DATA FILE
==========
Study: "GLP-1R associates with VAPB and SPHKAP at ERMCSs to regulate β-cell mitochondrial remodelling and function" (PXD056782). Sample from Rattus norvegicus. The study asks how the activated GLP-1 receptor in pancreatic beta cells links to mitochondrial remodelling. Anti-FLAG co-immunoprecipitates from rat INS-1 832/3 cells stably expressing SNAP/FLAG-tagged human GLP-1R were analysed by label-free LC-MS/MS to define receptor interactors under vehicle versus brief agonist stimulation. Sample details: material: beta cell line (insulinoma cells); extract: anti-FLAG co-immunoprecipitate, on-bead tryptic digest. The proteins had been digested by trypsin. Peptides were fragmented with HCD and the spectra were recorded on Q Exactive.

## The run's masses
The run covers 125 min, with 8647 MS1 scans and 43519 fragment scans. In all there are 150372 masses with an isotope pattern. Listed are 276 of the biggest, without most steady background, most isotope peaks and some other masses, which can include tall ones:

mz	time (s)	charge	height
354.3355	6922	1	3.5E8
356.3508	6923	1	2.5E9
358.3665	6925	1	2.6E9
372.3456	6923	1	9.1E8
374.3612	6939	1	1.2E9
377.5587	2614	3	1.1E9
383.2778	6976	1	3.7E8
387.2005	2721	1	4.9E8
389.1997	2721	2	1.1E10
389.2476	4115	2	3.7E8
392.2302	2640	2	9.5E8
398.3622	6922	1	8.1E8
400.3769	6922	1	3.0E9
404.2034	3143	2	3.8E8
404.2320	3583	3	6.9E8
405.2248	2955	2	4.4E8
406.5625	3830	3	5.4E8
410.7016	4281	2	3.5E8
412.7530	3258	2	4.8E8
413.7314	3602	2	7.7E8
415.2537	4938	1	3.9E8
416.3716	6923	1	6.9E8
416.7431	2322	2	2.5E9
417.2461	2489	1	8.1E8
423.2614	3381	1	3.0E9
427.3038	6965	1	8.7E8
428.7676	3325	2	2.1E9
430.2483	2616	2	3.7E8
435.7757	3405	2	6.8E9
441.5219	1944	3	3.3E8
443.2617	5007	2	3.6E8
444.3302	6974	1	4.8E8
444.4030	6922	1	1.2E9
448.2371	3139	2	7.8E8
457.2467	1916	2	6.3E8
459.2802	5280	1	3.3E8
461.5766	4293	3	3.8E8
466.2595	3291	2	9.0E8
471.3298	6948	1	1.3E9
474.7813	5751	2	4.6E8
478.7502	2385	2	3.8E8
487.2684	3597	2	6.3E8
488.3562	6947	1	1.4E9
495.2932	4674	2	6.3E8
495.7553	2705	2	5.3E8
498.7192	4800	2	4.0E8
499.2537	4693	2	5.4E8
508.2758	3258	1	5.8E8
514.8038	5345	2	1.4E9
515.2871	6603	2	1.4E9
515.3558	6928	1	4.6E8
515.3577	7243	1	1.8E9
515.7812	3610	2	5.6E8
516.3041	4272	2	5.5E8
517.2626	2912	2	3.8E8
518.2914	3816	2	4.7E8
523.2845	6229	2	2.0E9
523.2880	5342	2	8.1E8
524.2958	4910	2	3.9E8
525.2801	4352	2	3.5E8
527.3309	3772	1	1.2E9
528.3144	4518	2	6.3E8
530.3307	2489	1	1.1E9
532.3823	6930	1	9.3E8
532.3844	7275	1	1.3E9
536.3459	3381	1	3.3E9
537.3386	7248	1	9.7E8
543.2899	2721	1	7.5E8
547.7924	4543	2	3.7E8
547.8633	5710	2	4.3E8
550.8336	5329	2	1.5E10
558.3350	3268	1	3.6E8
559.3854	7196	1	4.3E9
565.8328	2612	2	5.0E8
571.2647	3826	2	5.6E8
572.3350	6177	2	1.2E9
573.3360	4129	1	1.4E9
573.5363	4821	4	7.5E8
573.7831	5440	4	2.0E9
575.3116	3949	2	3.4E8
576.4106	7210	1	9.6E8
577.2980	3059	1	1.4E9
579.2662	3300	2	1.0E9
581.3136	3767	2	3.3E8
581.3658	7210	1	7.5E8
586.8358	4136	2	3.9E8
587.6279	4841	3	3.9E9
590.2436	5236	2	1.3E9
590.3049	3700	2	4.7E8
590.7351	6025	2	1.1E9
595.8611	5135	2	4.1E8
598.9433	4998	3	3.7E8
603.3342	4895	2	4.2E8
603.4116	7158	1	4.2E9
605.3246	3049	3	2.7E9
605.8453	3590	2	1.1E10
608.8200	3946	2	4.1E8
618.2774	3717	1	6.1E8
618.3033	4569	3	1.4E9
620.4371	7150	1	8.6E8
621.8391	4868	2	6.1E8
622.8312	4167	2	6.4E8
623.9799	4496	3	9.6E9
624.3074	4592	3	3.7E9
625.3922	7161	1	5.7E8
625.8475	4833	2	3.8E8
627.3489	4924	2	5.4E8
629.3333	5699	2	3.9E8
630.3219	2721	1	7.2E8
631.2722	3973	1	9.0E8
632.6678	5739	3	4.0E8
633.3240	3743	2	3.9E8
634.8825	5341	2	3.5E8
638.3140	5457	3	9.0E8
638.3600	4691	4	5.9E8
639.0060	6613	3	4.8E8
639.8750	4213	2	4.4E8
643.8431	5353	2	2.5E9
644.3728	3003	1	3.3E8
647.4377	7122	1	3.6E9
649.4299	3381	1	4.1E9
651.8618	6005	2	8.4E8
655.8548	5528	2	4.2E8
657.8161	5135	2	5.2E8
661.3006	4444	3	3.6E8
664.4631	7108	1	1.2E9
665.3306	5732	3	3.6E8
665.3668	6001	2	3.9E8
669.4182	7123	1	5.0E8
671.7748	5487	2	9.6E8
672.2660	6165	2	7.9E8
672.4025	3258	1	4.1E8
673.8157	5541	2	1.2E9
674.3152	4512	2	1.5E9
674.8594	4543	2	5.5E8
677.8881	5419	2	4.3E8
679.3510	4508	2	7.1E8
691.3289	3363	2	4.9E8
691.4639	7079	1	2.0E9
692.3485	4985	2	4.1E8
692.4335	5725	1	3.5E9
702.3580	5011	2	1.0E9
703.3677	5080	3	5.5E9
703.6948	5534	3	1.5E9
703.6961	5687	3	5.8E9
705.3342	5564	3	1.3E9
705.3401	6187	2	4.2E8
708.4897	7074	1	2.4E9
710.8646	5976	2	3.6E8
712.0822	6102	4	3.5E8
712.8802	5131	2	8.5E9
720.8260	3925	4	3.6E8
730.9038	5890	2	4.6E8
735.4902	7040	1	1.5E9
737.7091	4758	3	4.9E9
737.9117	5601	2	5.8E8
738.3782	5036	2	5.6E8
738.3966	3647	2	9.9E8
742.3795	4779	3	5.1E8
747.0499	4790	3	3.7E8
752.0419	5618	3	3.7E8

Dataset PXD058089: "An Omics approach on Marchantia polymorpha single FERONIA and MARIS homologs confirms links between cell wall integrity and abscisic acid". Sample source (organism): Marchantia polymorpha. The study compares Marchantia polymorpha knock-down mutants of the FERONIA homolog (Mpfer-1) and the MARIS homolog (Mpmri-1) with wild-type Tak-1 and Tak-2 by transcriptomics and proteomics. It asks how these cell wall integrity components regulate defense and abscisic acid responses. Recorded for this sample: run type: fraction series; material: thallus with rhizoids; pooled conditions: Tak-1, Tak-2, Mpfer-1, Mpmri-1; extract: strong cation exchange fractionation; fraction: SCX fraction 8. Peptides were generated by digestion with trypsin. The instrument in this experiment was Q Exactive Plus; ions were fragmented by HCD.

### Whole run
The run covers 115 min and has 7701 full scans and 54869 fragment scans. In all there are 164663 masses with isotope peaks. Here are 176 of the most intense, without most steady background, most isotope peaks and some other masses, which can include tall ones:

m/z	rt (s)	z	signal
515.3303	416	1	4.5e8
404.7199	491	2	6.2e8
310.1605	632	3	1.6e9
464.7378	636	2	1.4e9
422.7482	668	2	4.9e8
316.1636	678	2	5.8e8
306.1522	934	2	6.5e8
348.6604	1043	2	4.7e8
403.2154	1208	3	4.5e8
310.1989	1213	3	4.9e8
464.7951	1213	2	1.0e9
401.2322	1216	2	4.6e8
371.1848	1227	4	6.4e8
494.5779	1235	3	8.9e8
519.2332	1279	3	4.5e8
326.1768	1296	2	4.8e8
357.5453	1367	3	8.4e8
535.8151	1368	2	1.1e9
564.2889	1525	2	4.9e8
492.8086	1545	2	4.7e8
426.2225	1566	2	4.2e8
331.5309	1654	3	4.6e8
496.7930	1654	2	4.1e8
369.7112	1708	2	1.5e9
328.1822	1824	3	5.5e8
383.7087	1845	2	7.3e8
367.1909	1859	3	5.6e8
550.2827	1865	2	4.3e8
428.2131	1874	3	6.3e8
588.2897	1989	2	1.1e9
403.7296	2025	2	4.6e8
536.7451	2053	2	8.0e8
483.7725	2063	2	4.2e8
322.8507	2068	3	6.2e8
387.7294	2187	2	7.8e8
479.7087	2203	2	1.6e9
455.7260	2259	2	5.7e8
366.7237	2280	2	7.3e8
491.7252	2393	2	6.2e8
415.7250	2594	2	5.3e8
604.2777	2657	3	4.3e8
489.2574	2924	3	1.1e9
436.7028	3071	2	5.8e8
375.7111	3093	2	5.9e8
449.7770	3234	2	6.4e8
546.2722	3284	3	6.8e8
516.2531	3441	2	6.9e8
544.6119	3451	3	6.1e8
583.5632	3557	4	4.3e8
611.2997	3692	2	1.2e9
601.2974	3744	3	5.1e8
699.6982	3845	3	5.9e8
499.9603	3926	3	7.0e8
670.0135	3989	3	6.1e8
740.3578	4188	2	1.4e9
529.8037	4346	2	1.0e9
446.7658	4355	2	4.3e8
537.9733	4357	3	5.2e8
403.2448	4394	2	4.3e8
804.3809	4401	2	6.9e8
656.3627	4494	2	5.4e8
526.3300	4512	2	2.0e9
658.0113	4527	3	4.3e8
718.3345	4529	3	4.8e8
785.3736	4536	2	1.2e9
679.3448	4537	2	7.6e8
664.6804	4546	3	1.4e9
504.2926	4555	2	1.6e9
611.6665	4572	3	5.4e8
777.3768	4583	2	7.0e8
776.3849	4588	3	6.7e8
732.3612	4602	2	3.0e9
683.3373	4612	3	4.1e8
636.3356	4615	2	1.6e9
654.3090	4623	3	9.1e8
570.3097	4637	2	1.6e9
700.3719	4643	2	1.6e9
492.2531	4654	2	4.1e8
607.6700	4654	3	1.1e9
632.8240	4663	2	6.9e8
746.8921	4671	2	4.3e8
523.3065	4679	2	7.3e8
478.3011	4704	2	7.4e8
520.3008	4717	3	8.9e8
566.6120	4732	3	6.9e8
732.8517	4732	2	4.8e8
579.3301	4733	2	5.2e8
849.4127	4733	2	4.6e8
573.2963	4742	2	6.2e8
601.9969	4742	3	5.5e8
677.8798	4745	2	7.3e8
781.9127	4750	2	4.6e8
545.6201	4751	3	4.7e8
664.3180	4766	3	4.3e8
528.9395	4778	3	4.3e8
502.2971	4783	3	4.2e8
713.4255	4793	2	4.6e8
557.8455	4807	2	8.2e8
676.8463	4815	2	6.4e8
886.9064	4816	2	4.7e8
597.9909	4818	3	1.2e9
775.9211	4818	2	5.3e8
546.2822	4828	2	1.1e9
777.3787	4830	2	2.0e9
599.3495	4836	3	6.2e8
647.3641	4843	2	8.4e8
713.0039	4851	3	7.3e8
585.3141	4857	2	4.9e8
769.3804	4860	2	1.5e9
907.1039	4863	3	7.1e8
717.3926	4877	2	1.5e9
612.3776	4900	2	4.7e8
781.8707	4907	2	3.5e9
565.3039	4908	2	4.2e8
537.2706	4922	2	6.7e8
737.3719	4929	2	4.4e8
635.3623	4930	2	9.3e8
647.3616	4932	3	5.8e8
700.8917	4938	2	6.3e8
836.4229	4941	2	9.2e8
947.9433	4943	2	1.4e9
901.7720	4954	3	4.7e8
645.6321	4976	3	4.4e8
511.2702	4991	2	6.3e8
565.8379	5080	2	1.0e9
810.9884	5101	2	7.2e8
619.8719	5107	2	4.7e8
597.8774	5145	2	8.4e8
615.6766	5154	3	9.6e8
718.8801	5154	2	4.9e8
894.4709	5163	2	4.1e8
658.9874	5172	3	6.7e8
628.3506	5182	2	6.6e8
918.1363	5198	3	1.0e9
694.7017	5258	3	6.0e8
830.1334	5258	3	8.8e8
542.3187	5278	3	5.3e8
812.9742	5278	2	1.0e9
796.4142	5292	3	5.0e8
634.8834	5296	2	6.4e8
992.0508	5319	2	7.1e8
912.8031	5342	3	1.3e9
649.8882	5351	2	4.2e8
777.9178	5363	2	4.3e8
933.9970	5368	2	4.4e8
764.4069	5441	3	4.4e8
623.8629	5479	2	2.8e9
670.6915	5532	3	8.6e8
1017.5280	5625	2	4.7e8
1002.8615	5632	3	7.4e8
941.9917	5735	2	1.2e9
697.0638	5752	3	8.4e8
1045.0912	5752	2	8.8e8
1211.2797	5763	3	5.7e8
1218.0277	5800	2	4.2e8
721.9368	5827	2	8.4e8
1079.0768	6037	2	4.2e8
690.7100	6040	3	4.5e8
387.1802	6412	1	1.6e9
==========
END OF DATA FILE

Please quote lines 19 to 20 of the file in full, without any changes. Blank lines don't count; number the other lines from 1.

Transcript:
404.2320	3583	3	6.9E8
405.2248	2955	2	4.4E8